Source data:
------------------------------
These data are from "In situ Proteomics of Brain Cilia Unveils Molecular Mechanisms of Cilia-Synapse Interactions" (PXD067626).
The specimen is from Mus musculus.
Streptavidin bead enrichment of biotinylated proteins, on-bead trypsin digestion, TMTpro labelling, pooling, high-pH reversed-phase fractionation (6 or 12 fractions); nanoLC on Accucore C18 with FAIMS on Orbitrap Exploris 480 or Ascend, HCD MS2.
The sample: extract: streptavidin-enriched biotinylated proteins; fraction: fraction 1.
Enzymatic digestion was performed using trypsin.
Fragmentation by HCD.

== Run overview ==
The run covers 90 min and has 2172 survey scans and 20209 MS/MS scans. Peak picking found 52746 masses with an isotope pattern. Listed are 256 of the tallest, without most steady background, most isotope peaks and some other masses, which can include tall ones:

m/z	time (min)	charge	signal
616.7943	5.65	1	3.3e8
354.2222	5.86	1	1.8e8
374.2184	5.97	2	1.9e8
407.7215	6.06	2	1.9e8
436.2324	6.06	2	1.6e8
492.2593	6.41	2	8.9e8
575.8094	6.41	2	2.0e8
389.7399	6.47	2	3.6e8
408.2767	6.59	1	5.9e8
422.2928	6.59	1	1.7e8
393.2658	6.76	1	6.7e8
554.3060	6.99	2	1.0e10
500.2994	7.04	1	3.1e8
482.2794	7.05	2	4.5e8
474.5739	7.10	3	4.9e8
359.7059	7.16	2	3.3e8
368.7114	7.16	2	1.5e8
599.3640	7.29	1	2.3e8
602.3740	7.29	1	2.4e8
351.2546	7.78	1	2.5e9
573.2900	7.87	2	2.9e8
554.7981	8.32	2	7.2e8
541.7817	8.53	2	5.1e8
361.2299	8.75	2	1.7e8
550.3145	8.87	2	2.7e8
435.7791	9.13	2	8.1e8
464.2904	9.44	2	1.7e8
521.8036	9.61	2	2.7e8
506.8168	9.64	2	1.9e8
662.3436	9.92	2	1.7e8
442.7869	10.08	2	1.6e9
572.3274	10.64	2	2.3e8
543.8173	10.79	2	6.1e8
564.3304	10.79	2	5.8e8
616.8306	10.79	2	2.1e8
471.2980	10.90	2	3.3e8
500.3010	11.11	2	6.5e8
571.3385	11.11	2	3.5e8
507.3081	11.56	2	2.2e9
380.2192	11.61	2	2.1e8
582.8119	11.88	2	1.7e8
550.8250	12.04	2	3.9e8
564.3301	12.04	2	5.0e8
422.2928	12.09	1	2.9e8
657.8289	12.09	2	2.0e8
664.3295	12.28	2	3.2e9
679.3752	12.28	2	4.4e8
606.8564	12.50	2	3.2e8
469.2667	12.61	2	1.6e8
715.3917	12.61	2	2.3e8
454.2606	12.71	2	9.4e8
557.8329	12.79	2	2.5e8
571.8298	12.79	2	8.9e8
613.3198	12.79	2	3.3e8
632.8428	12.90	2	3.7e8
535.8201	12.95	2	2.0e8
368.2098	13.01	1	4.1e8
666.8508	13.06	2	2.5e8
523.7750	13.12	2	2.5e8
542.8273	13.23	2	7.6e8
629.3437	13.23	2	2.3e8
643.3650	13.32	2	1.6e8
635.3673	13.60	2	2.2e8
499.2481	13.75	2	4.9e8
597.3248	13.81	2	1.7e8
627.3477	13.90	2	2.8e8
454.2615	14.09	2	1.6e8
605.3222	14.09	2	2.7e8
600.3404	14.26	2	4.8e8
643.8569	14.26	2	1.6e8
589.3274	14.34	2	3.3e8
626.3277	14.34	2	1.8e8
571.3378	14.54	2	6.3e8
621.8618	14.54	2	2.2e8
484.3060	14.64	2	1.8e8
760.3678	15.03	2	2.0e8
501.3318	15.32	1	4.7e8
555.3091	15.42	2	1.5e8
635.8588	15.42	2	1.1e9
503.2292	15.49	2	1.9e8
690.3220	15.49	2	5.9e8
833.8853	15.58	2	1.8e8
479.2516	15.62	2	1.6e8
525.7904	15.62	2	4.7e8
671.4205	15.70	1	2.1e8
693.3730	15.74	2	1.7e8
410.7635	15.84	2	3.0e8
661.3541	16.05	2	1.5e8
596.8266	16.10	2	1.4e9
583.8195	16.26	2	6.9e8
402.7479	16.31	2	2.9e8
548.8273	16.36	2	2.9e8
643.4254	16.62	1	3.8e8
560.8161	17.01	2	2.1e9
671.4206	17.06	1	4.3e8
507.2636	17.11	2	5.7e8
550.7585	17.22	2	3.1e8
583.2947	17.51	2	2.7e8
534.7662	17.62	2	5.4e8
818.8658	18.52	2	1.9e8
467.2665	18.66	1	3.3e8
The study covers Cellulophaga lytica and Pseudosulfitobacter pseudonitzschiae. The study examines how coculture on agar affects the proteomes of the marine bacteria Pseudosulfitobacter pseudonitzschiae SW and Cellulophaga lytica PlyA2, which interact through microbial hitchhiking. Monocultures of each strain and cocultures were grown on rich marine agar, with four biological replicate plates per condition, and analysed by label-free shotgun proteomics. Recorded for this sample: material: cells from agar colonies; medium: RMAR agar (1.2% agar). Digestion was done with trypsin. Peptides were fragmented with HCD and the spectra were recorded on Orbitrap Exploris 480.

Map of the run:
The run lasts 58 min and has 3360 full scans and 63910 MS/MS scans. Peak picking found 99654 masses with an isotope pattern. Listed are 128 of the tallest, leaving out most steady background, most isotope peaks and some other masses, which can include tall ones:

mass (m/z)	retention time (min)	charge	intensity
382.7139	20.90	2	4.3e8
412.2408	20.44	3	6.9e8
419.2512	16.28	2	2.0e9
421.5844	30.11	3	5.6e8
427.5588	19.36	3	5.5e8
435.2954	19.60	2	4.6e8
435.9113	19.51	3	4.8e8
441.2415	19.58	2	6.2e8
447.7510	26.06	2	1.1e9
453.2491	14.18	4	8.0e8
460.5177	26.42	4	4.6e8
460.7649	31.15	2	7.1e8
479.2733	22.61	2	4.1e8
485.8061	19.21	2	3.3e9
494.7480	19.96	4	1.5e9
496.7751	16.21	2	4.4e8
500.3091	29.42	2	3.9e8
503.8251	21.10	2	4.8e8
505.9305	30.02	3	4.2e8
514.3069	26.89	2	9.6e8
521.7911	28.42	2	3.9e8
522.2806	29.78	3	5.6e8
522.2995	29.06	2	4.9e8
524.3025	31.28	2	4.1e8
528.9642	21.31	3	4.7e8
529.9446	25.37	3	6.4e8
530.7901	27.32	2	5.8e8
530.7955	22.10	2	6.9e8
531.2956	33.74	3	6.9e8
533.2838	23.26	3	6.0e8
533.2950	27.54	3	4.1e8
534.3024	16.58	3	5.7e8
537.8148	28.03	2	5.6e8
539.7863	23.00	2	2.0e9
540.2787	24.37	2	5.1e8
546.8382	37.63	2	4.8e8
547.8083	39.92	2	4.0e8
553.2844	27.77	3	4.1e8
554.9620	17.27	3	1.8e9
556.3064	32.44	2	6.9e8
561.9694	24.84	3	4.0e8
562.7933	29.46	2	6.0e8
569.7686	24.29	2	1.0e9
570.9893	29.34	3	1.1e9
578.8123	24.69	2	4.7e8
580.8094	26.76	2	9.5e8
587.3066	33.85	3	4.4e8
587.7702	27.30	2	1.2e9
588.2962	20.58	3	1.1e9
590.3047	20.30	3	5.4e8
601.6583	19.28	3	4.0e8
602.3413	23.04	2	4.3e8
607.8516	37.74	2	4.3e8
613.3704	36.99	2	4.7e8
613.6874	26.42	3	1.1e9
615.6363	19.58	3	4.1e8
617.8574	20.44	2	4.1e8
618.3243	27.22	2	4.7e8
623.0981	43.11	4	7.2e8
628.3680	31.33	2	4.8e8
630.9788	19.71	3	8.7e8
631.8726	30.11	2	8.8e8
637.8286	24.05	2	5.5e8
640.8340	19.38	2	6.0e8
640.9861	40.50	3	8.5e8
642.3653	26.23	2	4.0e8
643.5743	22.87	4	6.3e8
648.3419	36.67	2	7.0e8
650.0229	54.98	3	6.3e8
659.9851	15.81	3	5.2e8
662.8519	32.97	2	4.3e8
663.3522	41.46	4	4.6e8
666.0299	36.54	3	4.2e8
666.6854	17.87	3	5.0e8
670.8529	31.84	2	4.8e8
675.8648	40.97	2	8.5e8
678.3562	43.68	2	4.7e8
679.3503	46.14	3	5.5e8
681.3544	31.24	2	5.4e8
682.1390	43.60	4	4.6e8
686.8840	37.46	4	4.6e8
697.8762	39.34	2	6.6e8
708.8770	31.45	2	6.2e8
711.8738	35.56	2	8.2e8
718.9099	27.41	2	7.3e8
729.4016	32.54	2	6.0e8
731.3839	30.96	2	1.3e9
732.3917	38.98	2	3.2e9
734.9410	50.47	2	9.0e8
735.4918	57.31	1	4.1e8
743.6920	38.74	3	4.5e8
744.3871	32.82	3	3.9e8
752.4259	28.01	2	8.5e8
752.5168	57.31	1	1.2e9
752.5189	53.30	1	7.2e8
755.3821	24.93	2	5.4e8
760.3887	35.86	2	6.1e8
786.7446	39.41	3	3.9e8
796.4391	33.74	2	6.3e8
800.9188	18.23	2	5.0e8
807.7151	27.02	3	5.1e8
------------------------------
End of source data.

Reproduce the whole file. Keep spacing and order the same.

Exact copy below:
These data are from "In situ Proteomics of Brain Cilia Unveils Molecular Mechanisms of Cilia-Synapse Interactions" (PXD067626).
The specimen is from Mus musculus.
Streptavidin bead enrichment of biotinylated proteins, on-bead trypsin digestion, TMTpro labelling, pooling, high-pH reversed-phase fractionation (6 or 12 fractions); nanoLC on Accucore C18 with FAIMS on Orbitrap Exploris 480 or Ascend, HCD MS2.
The sample: extract: streptavidin-enriched biotinylated proteins; fraction: fraction 1.
Enzymatic digestion was performed using trypsin.
Fragmentation by HCD.

== Run overview ==
The run covers 90 min and has 2172 survey scans and 20209 MS/MS scans. Peak picking found 52746 masses with an isotope pattern. Listed are 256 of the tallest, without most steady background, most isotope peaks and some other masses, which can include tall ones:

m/z	time (min)	charge	signal
616.7943	5.65	1	3.3e8
354.2222	5.86	1	1.8e8
374.2184	5.97	2	1.9e8
407.7215	6.06	2	1.9e8
436.2324	6.06	2	1.6e8
492.2593	6.41	2	8.9e8
575.8094	6.41	2	2.0e8
389.7399	6.47	2	3.6e8
408.2767	6.59	1	5.9e8
422.2928	6.59	1	1.7e8
393.2658	6.76	1	6.7e8
554.3060	6.99	2	1.0e10
500.2994	7.04	1	3.1e8
482.2794	7.05	2	4.5e8
474.5739	7.10	3	4.9e8
359.7059	7.16	2	3.3e8
368.7114	7.16	2	1.5e8
599.3640	7.29	1	2.3e8
602.3740	7.29	1	2.4e8
351.2546	7.78	1	2.5e9
573.2900	7.87	2	2.9e8
554.7981	8.32	2	7.2e8
541.7817	8.53	2	5.1e8
361.2299	8.75	2	1.7e8
550.3145	8.87	2	2.7e8
435.7791	9.13	2	8.1e8
464.2904	9.44	2	1.7e8
521.8036	9.61	2	2.7e8
506.8168	9.64	2	1.9e8
662.3436	9.92	2	1.7e8
442.7869	10.08	2	1.6e9
572.3274	10.64	2	2.3e8
543.8173	10.79	2	6.1e8
564.3304	10.79	2	5.8e8
616.8306	10.79	2	2.1e8
471.2980	10.90	2	3.3e8
500.3010	11.11	2	6.5e8
571.3385	11.11	2	3.5e8
507.3081	11.56	2	2.2e9
380.2192	11.61	2	2.1e8
582.8119	11.88	2	1.7e8
550.8250	12.04	2	3.9e8
564.3301	12.04	2	5.0e8
422.2928	12.09	1	2.9e8
657.8289	12.09	2	2.0e8
664.3295	12.28	2	3.2e9
679.3752	12.28	2	4.4e8
606.8564	12.50	2	3.2e8
469.2667	12.61	2	1.6e8
715.3917	12.61	2	2.3e8
454.2606	12.71	2	9.4e8
557.8329	12.79	2	2.5e8
571.8298	12.79	2	8.9e8
613.3198	12.79	2	3.3e8
632.8428	12.90	2	3.7e8
535.8201	12.95	2	2.0e8
368.2098	13.01	1	4.1e8
666.8508	13.06	2	2.5e8
523.7750	13.12	2	2.5e8
542.8273	13.23	2	7.6e8
629.3437	13.23	2	2.3e8
643.3650	13.32	2	1.6e8
635.3673	13.60	2	2.2e8
499.2481	13.75	2	4.9e8
597.3248	13.81	2	1.7e8
627.3477	13.90	2	2.8e8
454.2615	14.09	2	1.6e8
605.3222	14.09	2	2.7e8
600.3404	14.26	2	4.8e8
643.8569	14.26	2	1.6e8
589.3274	14.34	2	3.3e8
626.3277	14.34	2	1.8e8
571.3378	14.54	2	6.3e8
621.8618	14.54	2	2.2e8
484.3060	14.64	2	1.8e8
760.3678	15.03	2	2.0e8
501.3318	15.32	1	4.7e8
555.3091	15.42	2	1.5e8
635.8588	15.42	2	1.1e9
503.2292	15.49	2	1.9e8
690.3220	15.49	2	5.9e8
833.8853	15.58	2	1.8e8
479.2516	15.62	2	1.6e8
525.7904	15.62	2	4.7e8
671.4205	15.70	1	2.1e8
693.3730	15.74	2	1.7e8
410.7635	15.84	2	3.0e8
661.3541	16.05	2	1.5e8
596.8266	16.10	2	1.4e9
583.8195	16.26	2	6.9e8
402.7479	16.31	2	2.9e8
548.8273	16.36	2	2.9e8
643.4254	16.62	1	3.8e8
560.8161	17.01	2	2.1e9
671.4206	17.06	1	4.3e8
507.2636	17.11	2	5.7e8
550.7585	17.22	2	3.1e8
583.2947	17.51	2	2.7e8
534.7662	17.62	2	5.4e8
818.8658	18.52	2	1.9e8
467.2665	18.66	1	3.3e8
The study covers Cellulophaga lytica and Pseudosulfitobacter pseudonitzschiae. The study examines how coculture on agar affects the proteomes of the marine bacteria Pseudosulfitobacter pseudonitzschiae SW and Cellulophaga lytica PlyA2, which interact through microbial hitchhiking. Monocultures of each strain and cocultures were grown on rich marine agar, with four biological replicate plates per condition, and analysed by label-free shotgun proteomics. Recorded for this sample: material: cells from agar colonies; medium: RMAR agar (1.2% agar). Digestion was done with trypsin. Peptides were fragmented with HCD and the spectra were recorded on Orbitrap Exploris 480.

Map of the run:
The run lasts 58 min and has 3360 full scans and 63910 MS/MS scans. Peak picking found 99654 masses with an isotope pattern. Listed are 128 of the tallest, leaving out most steady background, most isotope peaks and some other masses, which can include tall ones:

mass (m/z)	retention time (min)	charge	intensity
382.7139	20.90	2	4.3e8
412.2408	20.44	3	6.9e8
419.2512	16.28	2	2.0e9
421.5844	30.11	3	5.6e8
427.5588	19.36	3	5.5e8
435.2954	19.60	2	4.6e8
435.9113	19.51	3	4.8e8
441.2415	19.58	2	6.2e8
447.7510	26.06	2	1.1e9
453.2491	14.18	4	8.0e8
460.5177	26.42	4	4.6e8
460.7649	31.15	2	7.1e8
479.2733	22.61	2	4.1e8
485.8061	19.21	2	3.3e9
494.7480	19.96	4	1.5e9
496.7751	16.21	2	4.4e8
500.3091	29.42	2	3.9e8
503.8251	21.10	2	4.8e8
505.9305	30.02	3	4.2e8
514.3069	26.89	2	9.6e8
521.7911	28.42	2	3.9e8
522.2806	29.78	3	5.6e8
522.2995	29.06	2	4.9e8
524.3025	31.28	2	4.1e8
528.9642	21.31	3	4.7e8
529.9446	25.37	3	6.4e8
530.7901	27.32	2	5.8e8
530.7955	22.10	2	6.9e8
531.2956	33.74	3	6.9e8
533.2838	23.26	3	6.0e8
533.2950	27.54	3	4.1e8
534.3024	16.58	3	5.7e8
537.8148	28.03	2	5.6e8
539.7863	23.00	2	2.0e9
540.2787	24.37	2	5.1e8
546.8382	37.63	2	4.8e8
547.8083	39.92	2	4.0e8
553.2844	27.77	3	4.1e8
554.9620	17.27	3	1.8e9
556.3064	32.44	2	6.9e8
561.9694	24.84	3	4.0e8
562.7933	29.46	2	6.0e8
569.7686	24.29	2	1.0e9
570.9893	29.34	3	1.1e9
578.8123	24.69	2	4.7e8
580.8094	26.76	2	9.5e8
587.3066	33.85	3	4.4e8
587.7702	27.30	2	1.2e9
588.2962	20.58	3	1.1e9
590.3047	20.30	3	5.4e8
601.6583	19.28	3	4.0e8
602.3413	23.04	2	4.3e8
607.8516	37.74	2	4.3e8
613.3704	36.99	2	4.7e8
613.6874	26.42	3	1.1e9
615.6363	19.58	3	4.1e8
617.8574	20.44	2	4.1e8
618.3243	27.22	2	4.7e8
623.0981	43.11	4	7.2e8
628.3680	31.33	2	4.8e8
630.9788	19.71	3	8.7e8
631.8726	30.11	2	8.8e8
637.8286	24.05	2	5.5e8
640.8340	19.38	2	6.0e8
640.9861	40.50	3	8.5e8
642.3653	26.23	2	4.0e8
643.5743	22.87	4	6.3e8
648.3419	36.67	2	7.0e8
650.0229	54.98	3	6.3e8
659.9851	15.81	3	5.2e8
662.8519	32.97	2	4.3e8
663.3522	41.46	4	4.6e8
666.0299	36.54	3	4.2e8
666.6854	17.87	3	5.0e8
670.8529	31.84	2	4.8e8
675.8648	40.97	2	8.5e8
678.3562	43.68	2	4.7e8
679.3503	46.14	3	5.5e8
681.3544	31.24	2	5.4e8
682.1390	43.60	4	4.6e8
686.8840	37.46	4	4.6e8
697.8762	39.34	2	6.6e8
708.8770	31.45	2	6.2e8
711.8738	35.56	2	8.2e8
718.9099	27.41	2	7.3e8
729.4016	32.54	2	6.0e8
731.3839	30.96	2	1.3e9
732.3917	38.98	2	3.2e9
734.9410	50.47	2	9.0e8
735.4918	57.31	1	4.1e8
743.6920	38.74	3	4.5e8
744.3871	32.82	3	3.9e8
752.4259	28.01	2	8.5e8
752.5168	57.31	1	1.2e9
752.5189	53.30	1	7.2e8
755.3821	24.93	2	5.4e8
760.3887	35.86	2	6.1e8
786.7446	39.41	3	3.9e8
796.4391	33.74	2	6.3e8
800.9188	18.23	2	5.0e8
807.7151	27.02	3	5.1e8